Thank You For Participating
How to Become a Family Dentist

Pursuing a career as a family dentist is fulfilling as it is. In Calgary, there are many family dentists McKenzie Towne offers its residents. Choosing this profession allows you to help families and patients from all ages achieve a better oral health.

Basically, a family dentist helps a patient deal with oral hygiene and general dental care. It is similar to the practice of general dentistry. A family dentist offers the same services such as regular check-ups and consultations, tooth cleaning, fillings, extractions, and other forms of treatments.

Getting Started in School

First, you are required to finish an undergraduate degree. Enroll in science courses that are related to your field such as chemistry or biology as this will help you prepare for your course of career. While taking your undergraduate studies, it is recommended that you expose yourself to the dental industry.

As an undergraduate, you are not allowed to perform any procedure directly to a patient. The main objective is to familiarize yourself with the environment and observe the daily practices. Immersing yourself in dental internship programs, will help you gain knowledge and help you get a better grasp on the practical side of your studies.

Knowing what to expect before you even start your dentistry course will give you an edge. It will help you further in the advancement of your studies. Exerting effort and time to learn the ropes of how a dental clinic is operated is definitely a plus, especially when applying for a dental program. Preparation is indeed the key to success.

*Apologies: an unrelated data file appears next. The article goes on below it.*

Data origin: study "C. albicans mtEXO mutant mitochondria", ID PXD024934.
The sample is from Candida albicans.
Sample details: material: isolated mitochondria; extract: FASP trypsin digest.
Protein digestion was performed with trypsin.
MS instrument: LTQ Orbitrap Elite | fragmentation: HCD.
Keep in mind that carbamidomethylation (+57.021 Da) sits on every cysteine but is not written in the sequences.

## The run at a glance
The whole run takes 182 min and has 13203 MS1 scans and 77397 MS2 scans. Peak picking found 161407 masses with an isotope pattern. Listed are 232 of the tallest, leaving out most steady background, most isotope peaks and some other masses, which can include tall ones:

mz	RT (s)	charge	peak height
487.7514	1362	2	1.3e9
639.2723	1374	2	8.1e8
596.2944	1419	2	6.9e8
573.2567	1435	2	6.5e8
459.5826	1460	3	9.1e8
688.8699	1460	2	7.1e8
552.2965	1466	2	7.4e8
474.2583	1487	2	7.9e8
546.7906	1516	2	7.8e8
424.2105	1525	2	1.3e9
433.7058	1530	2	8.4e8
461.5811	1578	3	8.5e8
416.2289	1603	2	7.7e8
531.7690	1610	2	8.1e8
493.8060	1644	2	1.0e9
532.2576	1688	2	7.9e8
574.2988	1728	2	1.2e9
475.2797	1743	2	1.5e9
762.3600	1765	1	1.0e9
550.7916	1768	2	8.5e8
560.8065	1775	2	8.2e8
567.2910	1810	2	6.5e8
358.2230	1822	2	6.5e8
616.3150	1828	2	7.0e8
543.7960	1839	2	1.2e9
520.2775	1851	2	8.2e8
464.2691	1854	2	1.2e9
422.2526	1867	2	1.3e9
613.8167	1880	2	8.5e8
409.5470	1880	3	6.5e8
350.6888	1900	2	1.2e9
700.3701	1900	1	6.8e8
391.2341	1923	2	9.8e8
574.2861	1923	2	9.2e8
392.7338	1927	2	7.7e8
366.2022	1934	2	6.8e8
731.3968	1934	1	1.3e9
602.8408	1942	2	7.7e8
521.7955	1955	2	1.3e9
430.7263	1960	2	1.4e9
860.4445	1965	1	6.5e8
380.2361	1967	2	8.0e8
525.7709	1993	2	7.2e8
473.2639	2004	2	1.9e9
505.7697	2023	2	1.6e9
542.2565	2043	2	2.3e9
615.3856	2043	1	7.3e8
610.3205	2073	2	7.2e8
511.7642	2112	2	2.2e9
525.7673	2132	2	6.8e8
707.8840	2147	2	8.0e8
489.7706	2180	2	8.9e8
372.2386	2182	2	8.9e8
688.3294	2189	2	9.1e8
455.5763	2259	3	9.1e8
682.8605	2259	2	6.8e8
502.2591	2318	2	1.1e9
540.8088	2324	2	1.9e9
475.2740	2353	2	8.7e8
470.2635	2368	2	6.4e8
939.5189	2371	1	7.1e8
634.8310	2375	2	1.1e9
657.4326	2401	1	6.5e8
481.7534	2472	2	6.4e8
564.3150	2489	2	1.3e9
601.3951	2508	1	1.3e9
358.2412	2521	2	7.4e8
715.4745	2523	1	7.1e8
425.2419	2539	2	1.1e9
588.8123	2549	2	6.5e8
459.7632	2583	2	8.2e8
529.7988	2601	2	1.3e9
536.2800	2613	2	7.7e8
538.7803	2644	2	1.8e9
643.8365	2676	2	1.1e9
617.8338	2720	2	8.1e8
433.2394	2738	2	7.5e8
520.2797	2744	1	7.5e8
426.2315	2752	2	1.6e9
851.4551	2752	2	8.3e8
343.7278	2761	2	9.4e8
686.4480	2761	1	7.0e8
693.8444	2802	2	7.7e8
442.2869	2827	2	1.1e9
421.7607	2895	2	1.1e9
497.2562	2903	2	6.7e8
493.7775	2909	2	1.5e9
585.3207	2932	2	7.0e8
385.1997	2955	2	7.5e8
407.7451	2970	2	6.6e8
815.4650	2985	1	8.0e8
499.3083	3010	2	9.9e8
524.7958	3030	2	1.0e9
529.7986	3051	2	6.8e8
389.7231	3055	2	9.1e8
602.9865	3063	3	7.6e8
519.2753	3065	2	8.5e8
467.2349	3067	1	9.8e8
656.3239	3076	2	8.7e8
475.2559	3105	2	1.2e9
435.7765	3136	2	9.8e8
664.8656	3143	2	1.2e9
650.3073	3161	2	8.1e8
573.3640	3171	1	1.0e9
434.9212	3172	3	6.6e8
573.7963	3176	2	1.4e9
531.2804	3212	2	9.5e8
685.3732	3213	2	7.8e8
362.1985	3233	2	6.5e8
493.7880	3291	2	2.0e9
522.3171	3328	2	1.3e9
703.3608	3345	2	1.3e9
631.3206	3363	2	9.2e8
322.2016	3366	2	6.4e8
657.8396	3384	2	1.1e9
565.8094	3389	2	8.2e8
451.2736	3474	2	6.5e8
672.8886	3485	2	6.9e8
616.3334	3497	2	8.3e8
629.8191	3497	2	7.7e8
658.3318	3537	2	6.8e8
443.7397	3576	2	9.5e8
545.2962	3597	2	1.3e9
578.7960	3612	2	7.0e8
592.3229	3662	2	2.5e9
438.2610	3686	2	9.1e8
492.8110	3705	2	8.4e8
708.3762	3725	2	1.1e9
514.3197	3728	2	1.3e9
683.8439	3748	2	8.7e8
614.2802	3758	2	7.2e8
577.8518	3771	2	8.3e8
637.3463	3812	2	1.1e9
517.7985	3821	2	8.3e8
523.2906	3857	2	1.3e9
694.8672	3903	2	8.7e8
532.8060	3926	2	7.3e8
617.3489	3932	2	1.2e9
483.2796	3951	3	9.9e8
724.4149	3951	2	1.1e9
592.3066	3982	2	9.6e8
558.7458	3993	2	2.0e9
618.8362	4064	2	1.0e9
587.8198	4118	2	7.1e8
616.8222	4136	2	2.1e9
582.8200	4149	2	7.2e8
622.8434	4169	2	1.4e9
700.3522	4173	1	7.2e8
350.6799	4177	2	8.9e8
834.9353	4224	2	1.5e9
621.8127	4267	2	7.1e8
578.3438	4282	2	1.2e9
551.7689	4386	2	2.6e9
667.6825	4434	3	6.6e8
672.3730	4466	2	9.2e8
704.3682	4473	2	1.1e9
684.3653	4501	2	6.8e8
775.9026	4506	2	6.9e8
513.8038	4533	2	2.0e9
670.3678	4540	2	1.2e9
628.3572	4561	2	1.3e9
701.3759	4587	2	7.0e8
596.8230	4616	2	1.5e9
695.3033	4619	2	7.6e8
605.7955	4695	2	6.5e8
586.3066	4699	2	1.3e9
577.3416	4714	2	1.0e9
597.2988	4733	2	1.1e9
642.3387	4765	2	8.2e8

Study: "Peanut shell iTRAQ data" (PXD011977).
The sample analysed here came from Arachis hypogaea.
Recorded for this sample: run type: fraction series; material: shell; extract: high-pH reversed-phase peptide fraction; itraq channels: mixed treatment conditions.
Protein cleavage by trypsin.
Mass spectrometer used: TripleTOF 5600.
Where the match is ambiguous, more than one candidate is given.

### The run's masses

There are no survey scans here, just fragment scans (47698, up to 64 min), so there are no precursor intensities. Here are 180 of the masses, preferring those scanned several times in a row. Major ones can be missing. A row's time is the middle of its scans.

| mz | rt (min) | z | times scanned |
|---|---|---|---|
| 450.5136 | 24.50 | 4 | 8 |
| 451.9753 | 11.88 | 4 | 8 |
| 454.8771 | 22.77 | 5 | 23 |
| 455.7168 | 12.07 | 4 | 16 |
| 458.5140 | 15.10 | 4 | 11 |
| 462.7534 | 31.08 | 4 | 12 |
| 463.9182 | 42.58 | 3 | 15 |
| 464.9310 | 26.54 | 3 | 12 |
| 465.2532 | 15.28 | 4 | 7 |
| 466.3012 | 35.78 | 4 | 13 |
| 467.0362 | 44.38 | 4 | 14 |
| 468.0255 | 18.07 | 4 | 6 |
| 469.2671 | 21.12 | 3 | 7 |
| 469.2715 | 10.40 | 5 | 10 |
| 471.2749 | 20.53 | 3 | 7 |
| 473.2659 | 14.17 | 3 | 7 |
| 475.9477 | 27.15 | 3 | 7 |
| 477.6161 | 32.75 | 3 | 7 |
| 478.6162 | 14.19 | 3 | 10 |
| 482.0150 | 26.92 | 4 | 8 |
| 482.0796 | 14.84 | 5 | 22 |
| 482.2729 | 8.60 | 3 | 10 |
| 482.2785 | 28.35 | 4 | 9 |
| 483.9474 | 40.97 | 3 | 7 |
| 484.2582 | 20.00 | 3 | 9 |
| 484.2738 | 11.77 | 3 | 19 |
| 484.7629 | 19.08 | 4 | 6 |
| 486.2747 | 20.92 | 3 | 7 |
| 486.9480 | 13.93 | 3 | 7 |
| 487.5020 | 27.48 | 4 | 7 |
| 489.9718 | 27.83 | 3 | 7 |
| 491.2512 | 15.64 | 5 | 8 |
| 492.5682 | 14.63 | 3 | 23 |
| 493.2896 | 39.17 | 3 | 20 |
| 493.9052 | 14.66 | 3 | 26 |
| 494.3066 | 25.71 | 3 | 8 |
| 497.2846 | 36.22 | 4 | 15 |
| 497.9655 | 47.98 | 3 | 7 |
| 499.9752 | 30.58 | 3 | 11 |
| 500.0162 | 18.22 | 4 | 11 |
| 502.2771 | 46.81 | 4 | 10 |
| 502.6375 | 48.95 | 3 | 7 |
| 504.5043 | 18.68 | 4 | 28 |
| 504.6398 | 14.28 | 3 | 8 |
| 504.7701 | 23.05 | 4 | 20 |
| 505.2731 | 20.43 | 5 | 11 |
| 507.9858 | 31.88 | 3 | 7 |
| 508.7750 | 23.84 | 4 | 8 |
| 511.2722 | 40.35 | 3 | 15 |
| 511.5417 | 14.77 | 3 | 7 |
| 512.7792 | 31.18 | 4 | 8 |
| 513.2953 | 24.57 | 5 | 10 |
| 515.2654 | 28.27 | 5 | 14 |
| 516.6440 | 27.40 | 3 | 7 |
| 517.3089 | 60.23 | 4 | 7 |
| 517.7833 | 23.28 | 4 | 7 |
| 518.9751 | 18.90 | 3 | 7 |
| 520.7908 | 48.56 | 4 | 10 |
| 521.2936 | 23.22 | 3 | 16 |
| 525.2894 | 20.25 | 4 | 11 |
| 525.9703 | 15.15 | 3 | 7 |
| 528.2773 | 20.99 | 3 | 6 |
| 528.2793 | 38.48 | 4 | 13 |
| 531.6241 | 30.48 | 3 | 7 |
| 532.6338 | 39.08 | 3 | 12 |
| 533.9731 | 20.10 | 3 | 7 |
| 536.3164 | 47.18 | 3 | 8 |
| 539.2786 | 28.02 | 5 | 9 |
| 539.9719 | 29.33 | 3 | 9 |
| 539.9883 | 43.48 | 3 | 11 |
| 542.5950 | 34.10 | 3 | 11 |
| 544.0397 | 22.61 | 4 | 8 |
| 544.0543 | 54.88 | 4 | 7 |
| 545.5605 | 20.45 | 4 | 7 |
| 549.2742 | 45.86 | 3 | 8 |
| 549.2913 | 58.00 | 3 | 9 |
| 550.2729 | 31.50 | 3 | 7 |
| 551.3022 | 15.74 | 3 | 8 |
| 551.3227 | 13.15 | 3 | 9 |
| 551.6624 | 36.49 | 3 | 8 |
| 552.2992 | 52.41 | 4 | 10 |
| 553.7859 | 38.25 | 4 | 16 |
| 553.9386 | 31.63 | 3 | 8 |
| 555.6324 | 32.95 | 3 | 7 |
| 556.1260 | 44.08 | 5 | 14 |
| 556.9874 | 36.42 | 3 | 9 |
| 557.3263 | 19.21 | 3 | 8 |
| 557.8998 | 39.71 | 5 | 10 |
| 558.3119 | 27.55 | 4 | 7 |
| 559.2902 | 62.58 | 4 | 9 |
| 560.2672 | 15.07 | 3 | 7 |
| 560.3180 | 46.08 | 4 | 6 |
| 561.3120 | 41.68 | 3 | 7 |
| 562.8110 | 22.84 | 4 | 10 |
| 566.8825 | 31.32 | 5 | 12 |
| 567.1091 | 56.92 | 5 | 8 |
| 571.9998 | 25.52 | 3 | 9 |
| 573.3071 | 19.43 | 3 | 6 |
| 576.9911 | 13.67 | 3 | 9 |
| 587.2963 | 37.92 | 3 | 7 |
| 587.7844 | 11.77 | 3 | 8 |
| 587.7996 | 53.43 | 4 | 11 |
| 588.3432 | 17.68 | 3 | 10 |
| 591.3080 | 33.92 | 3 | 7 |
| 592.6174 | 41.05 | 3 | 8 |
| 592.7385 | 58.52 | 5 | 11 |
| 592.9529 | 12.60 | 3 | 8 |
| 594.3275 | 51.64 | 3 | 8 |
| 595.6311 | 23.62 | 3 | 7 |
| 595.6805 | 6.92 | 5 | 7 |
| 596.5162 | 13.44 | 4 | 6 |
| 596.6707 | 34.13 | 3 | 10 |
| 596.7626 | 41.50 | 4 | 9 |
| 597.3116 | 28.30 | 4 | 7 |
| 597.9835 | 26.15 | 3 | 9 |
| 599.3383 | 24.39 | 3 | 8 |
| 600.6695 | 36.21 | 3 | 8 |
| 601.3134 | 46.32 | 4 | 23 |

Before getting admitted to dental school, there are some countries that require the students to pass an assessment exam, where their test scores, average grades, recommendations are evaluated. The purpose is to test the student’s knowledge and capacity. Admissions to dental schools are highly competitive. That is why it is recommended to start and prepare early.

It takes about 4 to 6 years for a student to finish dental school. During the first couple of years, the subjects revolve around the science of dentistry including anesthesia, oral pathology, and other related fields. Towards the latter part, students begin to practice what they’ve learned and apply it directly to patients.

Internship programs are taken in dental clinics, health care facilities, and hospitals. During these programs, they learn to conduct practical application through diagnosis and treatments as supervised by dental professionals. Internship programs give you a sneak preview of the real world of dentistry.